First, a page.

(photo credit: Thinkstock/Imagebank)
ABrahms-entitled program was presented by the (still, since 1993) New Vocal
Ensemble, conducted by Yuval Ben- Ozer. One half of the works were indeed by
Brahms. The other half – by Palestrina, Schutz, Bach and Schubert – had an
influence on Brahms’s music, the conductor claimed. This influence was not
always quite so obvious. However, since all these pieces were fascinating,
little-known motets, psalms and mass movements, the audience did not feel misled
but enjoyed these rarely performed gems, regardless of whether they had actually
influenced Brahms or not.
This ensemble is a small choir whose voices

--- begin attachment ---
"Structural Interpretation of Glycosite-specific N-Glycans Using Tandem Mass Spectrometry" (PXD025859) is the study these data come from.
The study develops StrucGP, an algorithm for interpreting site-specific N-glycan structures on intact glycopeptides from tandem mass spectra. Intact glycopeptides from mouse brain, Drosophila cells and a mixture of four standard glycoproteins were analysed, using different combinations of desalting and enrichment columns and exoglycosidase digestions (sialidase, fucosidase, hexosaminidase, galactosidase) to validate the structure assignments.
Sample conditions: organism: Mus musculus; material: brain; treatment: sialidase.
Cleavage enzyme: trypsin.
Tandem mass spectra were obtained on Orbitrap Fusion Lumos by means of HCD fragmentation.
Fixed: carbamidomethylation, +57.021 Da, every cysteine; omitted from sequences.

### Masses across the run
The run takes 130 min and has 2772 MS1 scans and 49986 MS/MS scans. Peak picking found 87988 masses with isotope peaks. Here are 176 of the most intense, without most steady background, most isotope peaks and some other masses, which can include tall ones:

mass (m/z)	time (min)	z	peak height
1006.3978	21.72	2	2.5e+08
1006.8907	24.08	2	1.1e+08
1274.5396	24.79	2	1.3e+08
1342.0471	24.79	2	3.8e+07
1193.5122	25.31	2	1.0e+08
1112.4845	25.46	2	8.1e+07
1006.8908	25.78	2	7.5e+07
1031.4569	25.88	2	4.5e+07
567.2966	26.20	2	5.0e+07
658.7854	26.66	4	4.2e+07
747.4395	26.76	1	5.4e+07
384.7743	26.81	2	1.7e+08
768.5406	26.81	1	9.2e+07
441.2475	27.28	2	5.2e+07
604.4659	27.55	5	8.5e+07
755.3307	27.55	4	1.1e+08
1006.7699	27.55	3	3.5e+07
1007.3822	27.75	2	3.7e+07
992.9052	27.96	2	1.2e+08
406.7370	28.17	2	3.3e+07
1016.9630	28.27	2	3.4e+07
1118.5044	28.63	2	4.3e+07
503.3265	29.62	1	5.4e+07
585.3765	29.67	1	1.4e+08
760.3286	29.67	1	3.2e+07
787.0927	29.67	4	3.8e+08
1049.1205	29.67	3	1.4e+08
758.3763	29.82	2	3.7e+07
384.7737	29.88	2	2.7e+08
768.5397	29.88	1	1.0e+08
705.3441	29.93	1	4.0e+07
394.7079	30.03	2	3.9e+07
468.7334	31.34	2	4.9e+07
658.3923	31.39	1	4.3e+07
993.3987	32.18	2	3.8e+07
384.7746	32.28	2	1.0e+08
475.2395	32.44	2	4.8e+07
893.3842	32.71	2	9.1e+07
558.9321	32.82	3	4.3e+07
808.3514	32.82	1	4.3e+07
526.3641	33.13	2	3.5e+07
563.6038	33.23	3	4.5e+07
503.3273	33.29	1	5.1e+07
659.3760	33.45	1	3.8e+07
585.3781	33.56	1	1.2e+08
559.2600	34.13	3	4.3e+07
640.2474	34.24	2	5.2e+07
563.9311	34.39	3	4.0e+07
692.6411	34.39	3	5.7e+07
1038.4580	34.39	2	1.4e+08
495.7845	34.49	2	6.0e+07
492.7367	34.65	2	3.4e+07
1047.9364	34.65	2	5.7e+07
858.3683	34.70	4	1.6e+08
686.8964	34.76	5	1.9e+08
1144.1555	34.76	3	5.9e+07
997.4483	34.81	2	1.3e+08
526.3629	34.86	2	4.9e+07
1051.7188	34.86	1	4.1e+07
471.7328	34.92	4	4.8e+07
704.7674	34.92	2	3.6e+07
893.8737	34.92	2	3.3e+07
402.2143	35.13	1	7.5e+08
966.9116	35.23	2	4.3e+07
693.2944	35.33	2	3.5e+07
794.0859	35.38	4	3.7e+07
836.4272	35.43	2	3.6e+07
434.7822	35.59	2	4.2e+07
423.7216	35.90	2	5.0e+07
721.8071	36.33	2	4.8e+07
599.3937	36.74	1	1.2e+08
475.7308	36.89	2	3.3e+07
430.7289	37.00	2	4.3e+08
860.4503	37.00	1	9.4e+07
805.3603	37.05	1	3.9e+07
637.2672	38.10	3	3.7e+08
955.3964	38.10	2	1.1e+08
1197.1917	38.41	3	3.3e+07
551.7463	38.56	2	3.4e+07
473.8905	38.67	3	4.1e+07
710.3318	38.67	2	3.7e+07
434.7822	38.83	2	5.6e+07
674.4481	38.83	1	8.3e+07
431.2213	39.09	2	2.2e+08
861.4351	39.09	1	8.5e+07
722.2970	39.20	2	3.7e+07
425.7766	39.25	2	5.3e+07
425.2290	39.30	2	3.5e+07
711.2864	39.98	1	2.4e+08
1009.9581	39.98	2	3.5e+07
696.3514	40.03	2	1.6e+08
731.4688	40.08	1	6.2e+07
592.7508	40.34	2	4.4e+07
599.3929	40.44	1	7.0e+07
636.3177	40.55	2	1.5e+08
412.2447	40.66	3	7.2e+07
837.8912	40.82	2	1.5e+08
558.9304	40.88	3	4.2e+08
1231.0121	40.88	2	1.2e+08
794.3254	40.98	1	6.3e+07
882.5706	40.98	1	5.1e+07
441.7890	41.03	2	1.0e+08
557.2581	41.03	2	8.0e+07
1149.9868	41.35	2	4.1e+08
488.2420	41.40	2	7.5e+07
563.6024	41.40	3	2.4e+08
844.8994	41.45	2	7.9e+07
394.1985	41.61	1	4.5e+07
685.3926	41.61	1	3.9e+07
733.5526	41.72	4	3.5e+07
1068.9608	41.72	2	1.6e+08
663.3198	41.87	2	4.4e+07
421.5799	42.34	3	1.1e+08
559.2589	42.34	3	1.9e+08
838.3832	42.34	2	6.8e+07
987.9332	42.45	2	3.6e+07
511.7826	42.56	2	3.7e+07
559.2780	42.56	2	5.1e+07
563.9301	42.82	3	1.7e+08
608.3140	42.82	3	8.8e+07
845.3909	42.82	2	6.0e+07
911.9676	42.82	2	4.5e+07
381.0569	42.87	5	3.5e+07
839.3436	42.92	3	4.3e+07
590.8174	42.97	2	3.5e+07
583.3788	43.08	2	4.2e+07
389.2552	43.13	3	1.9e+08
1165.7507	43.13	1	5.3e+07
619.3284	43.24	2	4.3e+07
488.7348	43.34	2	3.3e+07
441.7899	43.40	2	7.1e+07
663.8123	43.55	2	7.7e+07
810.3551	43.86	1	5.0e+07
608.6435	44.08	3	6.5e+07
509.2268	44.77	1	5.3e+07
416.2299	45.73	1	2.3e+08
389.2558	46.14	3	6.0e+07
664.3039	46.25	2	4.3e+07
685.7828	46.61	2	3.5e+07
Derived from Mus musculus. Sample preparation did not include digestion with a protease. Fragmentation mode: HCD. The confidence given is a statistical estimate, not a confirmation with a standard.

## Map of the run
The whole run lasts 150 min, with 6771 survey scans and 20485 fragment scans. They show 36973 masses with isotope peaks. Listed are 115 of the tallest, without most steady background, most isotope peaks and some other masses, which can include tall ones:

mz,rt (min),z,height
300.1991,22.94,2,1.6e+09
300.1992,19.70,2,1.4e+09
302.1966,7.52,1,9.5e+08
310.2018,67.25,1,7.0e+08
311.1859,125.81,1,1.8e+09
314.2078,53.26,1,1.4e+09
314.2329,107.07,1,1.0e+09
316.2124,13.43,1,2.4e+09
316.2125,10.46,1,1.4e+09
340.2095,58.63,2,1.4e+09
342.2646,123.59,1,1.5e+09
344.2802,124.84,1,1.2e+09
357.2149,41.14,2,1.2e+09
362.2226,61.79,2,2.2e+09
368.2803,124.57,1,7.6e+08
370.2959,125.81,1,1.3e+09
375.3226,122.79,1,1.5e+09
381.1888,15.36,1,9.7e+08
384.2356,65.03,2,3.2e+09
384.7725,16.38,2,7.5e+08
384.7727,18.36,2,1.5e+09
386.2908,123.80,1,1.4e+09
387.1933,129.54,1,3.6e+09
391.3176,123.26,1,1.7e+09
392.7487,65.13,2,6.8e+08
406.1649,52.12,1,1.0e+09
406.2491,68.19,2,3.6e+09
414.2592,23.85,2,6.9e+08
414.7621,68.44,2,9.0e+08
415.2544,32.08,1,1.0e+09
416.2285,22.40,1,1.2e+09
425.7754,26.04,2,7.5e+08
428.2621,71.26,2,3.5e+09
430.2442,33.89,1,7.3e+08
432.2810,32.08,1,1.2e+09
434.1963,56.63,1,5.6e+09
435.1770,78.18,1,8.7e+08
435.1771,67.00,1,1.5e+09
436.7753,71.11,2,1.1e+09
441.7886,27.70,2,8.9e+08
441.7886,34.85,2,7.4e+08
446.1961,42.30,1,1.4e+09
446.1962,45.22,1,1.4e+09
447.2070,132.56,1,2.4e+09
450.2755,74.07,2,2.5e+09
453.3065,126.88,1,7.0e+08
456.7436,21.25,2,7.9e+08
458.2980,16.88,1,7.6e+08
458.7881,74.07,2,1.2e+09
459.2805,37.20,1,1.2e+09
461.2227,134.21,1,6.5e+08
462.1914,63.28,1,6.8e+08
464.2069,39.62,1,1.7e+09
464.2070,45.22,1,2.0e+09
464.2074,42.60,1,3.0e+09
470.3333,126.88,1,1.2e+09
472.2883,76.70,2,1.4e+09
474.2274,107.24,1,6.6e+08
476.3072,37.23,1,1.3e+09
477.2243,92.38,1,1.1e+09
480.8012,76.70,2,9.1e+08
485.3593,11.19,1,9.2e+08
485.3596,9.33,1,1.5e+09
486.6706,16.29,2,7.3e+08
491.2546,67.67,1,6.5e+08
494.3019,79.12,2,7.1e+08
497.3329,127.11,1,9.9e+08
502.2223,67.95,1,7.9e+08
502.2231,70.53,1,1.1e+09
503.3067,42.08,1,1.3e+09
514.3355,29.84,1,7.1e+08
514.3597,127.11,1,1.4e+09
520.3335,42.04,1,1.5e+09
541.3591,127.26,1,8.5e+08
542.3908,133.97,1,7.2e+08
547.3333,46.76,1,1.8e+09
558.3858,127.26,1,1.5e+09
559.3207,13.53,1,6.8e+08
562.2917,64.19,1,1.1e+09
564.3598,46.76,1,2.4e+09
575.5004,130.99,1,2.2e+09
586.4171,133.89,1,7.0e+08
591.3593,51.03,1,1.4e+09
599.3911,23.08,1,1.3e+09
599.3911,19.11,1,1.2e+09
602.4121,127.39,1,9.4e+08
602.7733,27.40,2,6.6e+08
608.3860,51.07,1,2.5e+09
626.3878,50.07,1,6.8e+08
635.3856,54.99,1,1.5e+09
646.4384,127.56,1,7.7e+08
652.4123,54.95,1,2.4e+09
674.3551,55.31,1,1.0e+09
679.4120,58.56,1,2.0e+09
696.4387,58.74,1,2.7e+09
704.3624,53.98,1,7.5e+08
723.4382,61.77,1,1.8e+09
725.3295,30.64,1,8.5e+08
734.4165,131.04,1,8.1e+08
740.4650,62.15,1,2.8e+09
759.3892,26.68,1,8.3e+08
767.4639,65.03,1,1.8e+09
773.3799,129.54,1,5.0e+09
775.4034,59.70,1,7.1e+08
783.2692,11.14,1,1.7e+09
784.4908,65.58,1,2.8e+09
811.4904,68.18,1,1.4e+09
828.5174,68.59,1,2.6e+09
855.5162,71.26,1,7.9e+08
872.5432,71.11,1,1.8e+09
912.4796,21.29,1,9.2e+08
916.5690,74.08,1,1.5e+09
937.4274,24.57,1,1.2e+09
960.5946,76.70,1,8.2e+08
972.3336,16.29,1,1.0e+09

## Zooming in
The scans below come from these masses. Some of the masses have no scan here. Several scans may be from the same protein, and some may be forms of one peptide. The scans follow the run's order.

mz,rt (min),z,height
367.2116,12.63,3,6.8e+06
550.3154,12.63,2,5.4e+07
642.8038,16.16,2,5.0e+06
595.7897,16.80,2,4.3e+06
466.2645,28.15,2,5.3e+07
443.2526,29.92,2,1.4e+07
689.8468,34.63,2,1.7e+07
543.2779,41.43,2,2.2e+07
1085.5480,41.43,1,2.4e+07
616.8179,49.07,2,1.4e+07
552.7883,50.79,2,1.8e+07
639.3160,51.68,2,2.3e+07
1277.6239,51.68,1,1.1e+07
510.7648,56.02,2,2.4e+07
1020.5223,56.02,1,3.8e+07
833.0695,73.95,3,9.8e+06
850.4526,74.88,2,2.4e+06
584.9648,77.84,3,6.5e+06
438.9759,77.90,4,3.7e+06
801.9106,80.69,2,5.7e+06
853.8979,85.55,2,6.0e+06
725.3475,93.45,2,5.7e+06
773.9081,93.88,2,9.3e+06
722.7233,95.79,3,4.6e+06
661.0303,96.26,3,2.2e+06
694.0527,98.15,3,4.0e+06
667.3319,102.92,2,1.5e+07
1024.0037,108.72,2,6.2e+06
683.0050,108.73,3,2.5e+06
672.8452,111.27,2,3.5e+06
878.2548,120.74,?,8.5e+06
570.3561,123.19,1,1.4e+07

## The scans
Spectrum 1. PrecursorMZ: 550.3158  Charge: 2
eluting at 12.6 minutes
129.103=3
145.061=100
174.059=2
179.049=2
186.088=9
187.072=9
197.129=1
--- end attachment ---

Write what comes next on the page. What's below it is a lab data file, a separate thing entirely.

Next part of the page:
sound as though handpicked for sheer vocal beauty. Small as the choir is, each
voice can be heard independently but, nevertheless, blending in together
perfectly well, with accurate balance and intonation and meticulous
transparency, even in intricate polyphonic textures.
Subtle or strongly
contrasting nuances of dynamics injected life into the music, and clearcut
articulation made the rendition sound intelligent and impressively conveyed the
often complex content of the music and the text.
The program’s highlight
was Brahms’s Song of Destiny. After a gripping turbulence, the profoundly
depressing message of suffering humans being cast down into the Uncertain was
expressed with moving intensity.
The orchestral part, arranged for piano
by the composer, was performed by Timur Shapira with remarkable competence.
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